The charter movement has grown from a single Minnesota school, which opened in 1992, to more than 6,700 schools spread across 42 states and the District of Columbia. Today, charters educate more than 2.5 million children—more than 5 percent of all public school students. According to the National Alliance for Public Charter Schools (NAPCS), charter enrollment has increased by 70 percent over the past five years. Public support is growing, too: A 2014 PDK/Gallup survey revealed that 70 percent of Americans support charter schools, up from 42 percent in 2000.

Somewhere along the way, however, charter proponents—conservative and liberal alike—decided that having no unions was an important ingredient for charter school success. By making it easier for principals to hire and fire staff, the proponents argued, schools could better ensure that only high-quality teachers would be working in the classrooms. The blame for the widening achievement gap between black and white students, the proponents believed, rested with underperforming teachers and the unions that defended them. Over time, advocates came to see charters not as institutions designed for collaboration with public schools, but as institutions that could compete against them, perhaps even replacing public schools entirely.

As the charter movement developed a more adversarial bent—one that no longer spoke of productive partnerships with public schools, and one that championed union-free workplaces—traditional teachers unions grew understandably defensive. The AFT and the National Education Association (NEA), the nation’s two largest teachers unions, moved to openly oppose charter schools. Only in the past few years has their stance toward charters begun to soften. Beginning in 2007 and 2008, the AFT set up a national charter-organizing division, and today has organizers in seven cities: L.A., Detroit, Cleveland, Chicago, New Orleans, New York City, and Philadelphia. Secky Fascione, NEA’s director of organizing, says that as more charter teachers began approaching her union, the NEA started to see them as educators who should be treated no differently from anyone else. Both unions also recognized that such new national initiatives as the Common Core standards and President Obama’s Race for the Top meant that teachers at charter and traditional public schools faced similar challenges that the unions could help them address.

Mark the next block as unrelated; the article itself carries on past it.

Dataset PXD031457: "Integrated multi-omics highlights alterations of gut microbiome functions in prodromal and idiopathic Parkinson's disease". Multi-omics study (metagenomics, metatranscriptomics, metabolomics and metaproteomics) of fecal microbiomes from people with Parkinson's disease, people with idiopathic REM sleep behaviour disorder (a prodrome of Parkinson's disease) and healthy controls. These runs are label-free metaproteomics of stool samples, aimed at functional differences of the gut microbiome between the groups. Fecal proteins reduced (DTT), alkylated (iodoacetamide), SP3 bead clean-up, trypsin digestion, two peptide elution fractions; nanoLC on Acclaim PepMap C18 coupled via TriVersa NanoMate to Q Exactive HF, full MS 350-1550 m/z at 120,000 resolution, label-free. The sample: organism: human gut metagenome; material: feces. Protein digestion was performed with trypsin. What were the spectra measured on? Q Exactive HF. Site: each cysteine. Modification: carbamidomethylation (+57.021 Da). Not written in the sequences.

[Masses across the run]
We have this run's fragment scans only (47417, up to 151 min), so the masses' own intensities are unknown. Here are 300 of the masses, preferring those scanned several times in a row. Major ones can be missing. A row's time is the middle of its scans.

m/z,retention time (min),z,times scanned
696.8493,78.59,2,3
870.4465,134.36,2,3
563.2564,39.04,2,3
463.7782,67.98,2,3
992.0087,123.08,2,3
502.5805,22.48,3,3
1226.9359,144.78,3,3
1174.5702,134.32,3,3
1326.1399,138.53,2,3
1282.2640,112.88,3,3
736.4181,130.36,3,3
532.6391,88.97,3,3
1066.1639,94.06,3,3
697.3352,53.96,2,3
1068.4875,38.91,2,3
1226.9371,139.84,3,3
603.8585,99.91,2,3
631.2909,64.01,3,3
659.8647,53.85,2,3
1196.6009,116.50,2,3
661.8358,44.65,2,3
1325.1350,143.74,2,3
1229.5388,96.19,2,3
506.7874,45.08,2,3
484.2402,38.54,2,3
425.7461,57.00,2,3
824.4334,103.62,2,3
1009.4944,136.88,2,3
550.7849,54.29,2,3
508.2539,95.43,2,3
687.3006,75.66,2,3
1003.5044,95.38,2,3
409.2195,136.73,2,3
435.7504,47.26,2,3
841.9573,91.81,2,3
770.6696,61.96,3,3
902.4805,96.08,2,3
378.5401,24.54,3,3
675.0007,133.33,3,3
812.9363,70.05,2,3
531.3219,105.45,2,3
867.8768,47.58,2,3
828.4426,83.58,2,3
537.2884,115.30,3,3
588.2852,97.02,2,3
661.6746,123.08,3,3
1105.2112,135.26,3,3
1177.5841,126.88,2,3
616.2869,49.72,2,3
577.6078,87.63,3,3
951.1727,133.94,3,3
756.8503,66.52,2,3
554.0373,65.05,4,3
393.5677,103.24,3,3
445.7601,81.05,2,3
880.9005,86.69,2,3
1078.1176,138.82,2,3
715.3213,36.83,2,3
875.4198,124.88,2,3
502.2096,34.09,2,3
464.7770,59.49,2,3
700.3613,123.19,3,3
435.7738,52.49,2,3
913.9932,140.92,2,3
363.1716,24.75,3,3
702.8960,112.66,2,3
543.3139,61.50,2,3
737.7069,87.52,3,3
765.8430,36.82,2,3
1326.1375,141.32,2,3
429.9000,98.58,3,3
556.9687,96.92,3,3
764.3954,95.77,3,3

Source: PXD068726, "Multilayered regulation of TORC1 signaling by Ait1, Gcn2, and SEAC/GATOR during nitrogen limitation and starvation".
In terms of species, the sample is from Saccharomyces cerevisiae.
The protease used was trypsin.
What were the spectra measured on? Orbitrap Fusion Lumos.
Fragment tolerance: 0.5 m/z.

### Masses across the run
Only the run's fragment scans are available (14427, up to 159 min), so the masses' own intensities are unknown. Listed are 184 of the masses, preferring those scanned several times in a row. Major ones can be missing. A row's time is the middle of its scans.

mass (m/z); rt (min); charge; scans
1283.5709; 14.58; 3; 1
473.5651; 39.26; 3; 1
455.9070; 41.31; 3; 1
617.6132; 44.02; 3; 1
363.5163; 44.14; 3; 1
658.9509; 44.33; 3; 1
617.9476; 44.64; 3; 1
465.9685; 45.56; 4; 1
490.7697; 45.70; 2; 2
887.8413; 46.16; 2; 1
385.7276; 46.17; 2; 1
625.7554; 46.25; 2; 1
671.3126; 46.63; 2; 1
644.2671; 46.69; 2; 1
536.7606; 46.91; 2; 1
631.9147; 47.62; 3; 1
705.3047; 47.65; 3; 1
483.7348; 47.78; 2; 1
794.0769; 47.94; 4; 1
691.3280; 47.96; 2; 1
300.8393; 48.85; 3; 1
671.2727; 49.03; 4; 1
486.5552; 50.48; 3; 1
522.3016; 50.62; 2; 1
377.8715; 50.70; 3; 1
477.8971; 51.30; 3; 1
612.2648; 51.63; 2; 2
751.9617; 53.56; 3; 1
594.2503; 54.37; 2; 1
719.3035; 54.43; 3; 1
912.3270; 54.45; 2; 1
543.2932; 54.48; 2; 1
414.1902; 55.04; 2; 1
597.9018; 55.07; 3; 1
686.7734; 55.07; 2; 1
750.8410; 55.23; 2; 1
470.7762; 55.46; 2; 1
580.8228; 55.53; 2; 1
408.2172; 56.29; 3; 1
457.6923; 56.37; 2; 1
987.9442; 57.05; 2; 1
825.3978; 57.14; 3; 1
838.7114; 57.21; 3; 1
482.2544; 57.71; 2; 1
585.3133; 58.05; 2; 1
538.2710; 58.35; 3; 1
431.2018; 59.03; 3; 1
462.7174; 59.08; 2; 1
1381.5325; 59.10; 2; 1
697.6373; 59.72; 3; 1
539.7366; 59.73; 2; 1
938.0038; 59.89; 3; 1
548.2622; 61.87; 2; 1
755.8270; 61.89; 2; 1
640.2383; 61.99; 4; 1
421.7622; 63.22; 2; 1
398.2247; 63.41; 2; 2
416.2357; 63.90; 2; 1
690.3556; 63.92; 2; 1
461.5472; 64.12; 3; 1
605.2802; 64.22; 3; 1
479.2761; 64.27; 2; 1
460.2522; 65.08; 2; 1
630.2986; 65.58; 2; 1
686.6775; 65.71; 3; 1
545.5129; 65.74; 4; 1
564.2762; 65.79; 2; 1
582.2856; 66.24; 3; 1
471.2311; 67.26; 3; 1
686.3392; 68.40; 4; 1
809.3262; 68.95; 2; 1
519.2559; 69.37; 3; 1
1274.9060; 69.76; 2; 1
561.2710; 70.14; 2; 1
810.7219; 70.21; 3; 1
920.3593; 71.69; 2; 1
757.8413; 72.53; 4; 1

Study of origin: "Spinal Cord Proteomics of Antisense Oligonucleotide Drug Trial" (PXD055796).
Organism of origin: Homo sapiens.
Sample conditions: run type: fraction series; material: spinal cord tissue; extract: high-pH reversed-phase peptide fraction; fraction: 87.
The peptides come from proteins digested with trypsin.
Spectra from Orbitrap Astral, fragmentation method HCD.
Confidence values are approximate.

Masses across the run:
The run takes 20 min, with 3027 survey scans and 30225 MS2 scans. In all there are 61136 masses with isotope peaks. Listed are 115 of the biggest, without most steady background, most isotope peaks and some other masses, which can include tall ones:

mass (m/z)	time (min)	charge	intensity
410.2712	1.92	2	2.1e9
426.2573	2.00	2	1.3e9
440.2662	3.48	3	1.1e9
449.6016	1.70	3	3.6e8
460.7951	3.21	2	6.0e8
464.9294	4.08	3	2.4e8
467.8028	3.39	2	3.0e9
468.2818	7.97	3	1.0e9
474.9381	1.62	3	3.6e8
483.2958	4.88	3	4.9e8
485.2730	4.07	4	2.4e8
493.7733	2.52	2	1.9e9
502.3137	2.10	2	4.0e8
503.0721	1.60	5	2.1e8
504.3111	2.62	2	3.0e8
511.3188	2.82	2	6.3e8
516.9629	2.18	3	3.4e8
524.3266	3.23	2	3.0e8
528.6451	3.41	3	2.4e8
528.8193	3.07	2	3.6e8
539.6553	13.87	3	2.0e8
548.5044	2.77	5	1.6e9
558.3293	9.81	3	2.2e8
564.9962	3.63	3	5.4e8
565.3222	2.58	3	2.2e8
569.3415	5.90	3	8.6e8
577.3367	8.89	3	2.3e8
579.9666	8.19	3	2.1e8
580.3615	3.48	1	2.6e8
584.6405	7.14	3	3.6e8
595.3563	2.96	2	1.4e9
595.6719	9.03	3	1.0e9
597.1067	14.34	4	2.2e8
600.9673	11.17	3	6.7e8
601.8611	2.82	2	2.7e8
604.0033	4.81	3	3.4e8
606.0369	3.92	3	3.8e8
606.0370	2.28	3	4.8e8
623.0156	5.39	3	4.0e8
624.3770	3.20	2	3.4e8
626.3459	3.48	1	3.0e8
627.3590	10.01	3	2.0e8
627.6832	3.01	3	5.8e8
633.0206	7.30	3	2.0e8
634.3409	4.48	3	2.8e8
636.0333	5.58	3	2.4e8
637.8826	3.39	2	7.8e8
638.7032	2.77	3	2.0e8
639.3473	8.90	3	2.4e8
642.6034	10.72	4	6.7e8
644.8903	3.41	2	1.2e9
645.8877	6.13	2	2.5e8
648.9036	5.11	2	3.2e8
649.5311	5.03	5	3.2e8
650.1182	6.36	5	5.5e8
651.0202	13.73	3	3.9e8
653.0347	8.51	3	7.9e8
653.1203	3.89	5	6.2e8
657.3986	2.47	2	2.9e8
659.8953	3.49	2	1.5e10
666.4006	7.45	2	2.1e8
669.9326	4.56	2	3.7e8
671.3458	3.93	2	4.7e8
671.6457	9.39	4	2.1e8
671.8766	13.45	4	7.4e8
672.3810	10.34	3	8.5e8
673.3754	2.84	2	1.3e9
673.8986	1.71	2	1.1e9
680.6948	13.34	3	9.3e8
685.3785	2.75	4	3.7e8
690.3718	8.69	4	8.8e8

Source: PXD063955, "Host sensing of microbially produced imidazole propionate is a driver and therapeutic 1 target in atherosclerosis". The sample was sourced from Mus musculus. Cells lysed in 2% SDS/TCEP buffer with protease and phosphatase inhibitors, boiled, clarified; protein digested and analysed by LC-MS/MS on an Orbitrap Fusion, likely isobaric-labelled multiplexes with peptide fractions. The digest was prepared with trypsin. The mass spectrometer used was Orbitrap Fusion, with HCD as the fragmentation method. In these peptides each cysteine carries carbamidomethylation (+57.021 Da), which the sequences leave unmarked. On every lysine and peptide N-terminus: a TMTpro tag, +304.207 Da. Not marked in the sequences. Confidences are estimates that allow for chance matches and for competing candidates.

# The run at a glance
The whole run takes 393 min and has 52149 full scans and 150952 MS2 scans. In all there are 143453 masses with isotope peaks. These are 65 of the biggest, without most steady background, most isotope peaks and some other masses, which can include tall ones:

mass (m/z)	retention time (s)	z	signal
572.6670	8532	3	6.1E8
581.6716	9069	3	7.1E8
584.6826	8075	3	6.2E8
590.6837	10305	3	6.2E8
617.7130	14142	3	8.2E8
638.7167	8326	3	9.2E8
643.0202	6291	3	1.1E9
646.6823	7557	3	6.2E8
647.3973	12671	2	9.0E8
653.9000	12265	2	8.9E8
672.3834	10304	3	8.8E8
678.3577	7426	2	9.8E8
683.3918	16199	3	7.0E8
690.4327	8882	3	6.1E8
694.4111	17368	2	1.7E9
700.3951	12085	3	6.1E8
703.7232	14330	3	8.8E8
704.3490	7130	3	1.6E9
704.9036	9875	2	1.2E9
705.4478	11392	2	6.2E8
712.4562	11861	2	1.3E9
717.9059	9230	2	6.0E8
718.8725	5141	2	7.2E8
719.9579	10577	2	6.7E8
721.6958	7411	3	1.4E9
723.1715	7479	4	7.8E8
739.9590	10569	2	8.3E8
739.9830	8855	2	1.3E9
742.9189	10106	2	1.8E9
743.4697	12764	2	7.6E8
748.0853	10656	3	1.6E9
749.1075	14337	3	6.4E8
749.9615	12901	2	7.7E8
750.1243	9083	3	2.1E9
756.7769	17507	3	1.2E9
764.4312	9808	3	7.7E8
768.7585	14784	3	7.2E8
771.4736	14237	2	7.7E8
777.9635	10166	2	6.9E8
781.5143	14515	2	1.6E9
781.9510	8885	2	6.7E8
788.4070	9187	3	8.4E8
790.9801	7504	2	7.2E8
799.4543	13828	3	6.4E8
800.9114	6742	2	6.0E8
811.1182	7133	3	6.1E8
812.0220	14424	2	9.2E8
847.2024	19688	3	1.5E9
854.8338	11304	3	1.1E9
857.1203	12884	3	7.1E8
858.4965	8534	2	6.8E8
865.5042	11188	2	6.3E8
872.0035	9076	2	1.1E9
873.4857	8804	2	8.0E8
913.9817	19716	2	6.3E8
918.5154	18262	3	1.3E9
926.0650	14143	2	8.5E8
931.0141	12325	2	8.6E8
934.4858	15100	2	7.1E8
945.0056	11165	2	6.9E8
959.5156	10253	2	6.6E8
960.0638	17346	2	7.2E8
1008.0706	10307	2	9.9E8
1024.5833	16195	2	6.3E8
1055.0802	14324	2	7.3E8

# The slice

But organizing charter school teachers while opposing the establishment of more charter schools is no simple balancing act. “How could I support a union that for the last ten years spent a good portion of their time attacking our right to exist?” asks Craig Winchell, an Alliance high school teacher who turned out in opposition to April’s press conference. “They’ve spent the last ten years both supporting anti-charter school board members and fighting in Sacramento against what we do.” Especially when opening a new charter is paired with closing down a traditional school, unions are typically found rallying in protest. Critics argue that unions’ newfound interest in charter teachers, then, is just a ploy to collect more membership dues.

Having abandoned their outright opposition to charters, many of the AFT and NEA’s recent efforts have been focused on shutting down low-performing charter schools, especially within rapidly expanding for-profit chains, and pushing for a set of national charter accountability standards. While the thought of national guidelines for charter school makes many charter advocates squirm, the public overwhelmingly supports the idea. According to a survey conducted this year by In The Public Interest and the Center for Popular Democracy, 89 percent of Americans favor requiring charter management organizations to hold open board meetings with the public, as well as requiring all teachers who work in charter schools to meet the same level of training and qualifications as those in traditional public schools. Eighty-six percent favor requiring greater transparency over charters’ annual taxpayer-funded contracts and budgets, and 88 percent favor requiring state officials to conduct regular audits of charter schools’ finances.

In 2014, the Annenberg Institute for School Reform at Brown University released a report that documented a host of charter school problems, ranging from uneven academic performance to funding schemes that destabilized neighboring schools. The report laid out national policy recommendations designed to promote increased accountability, transparency, and equity.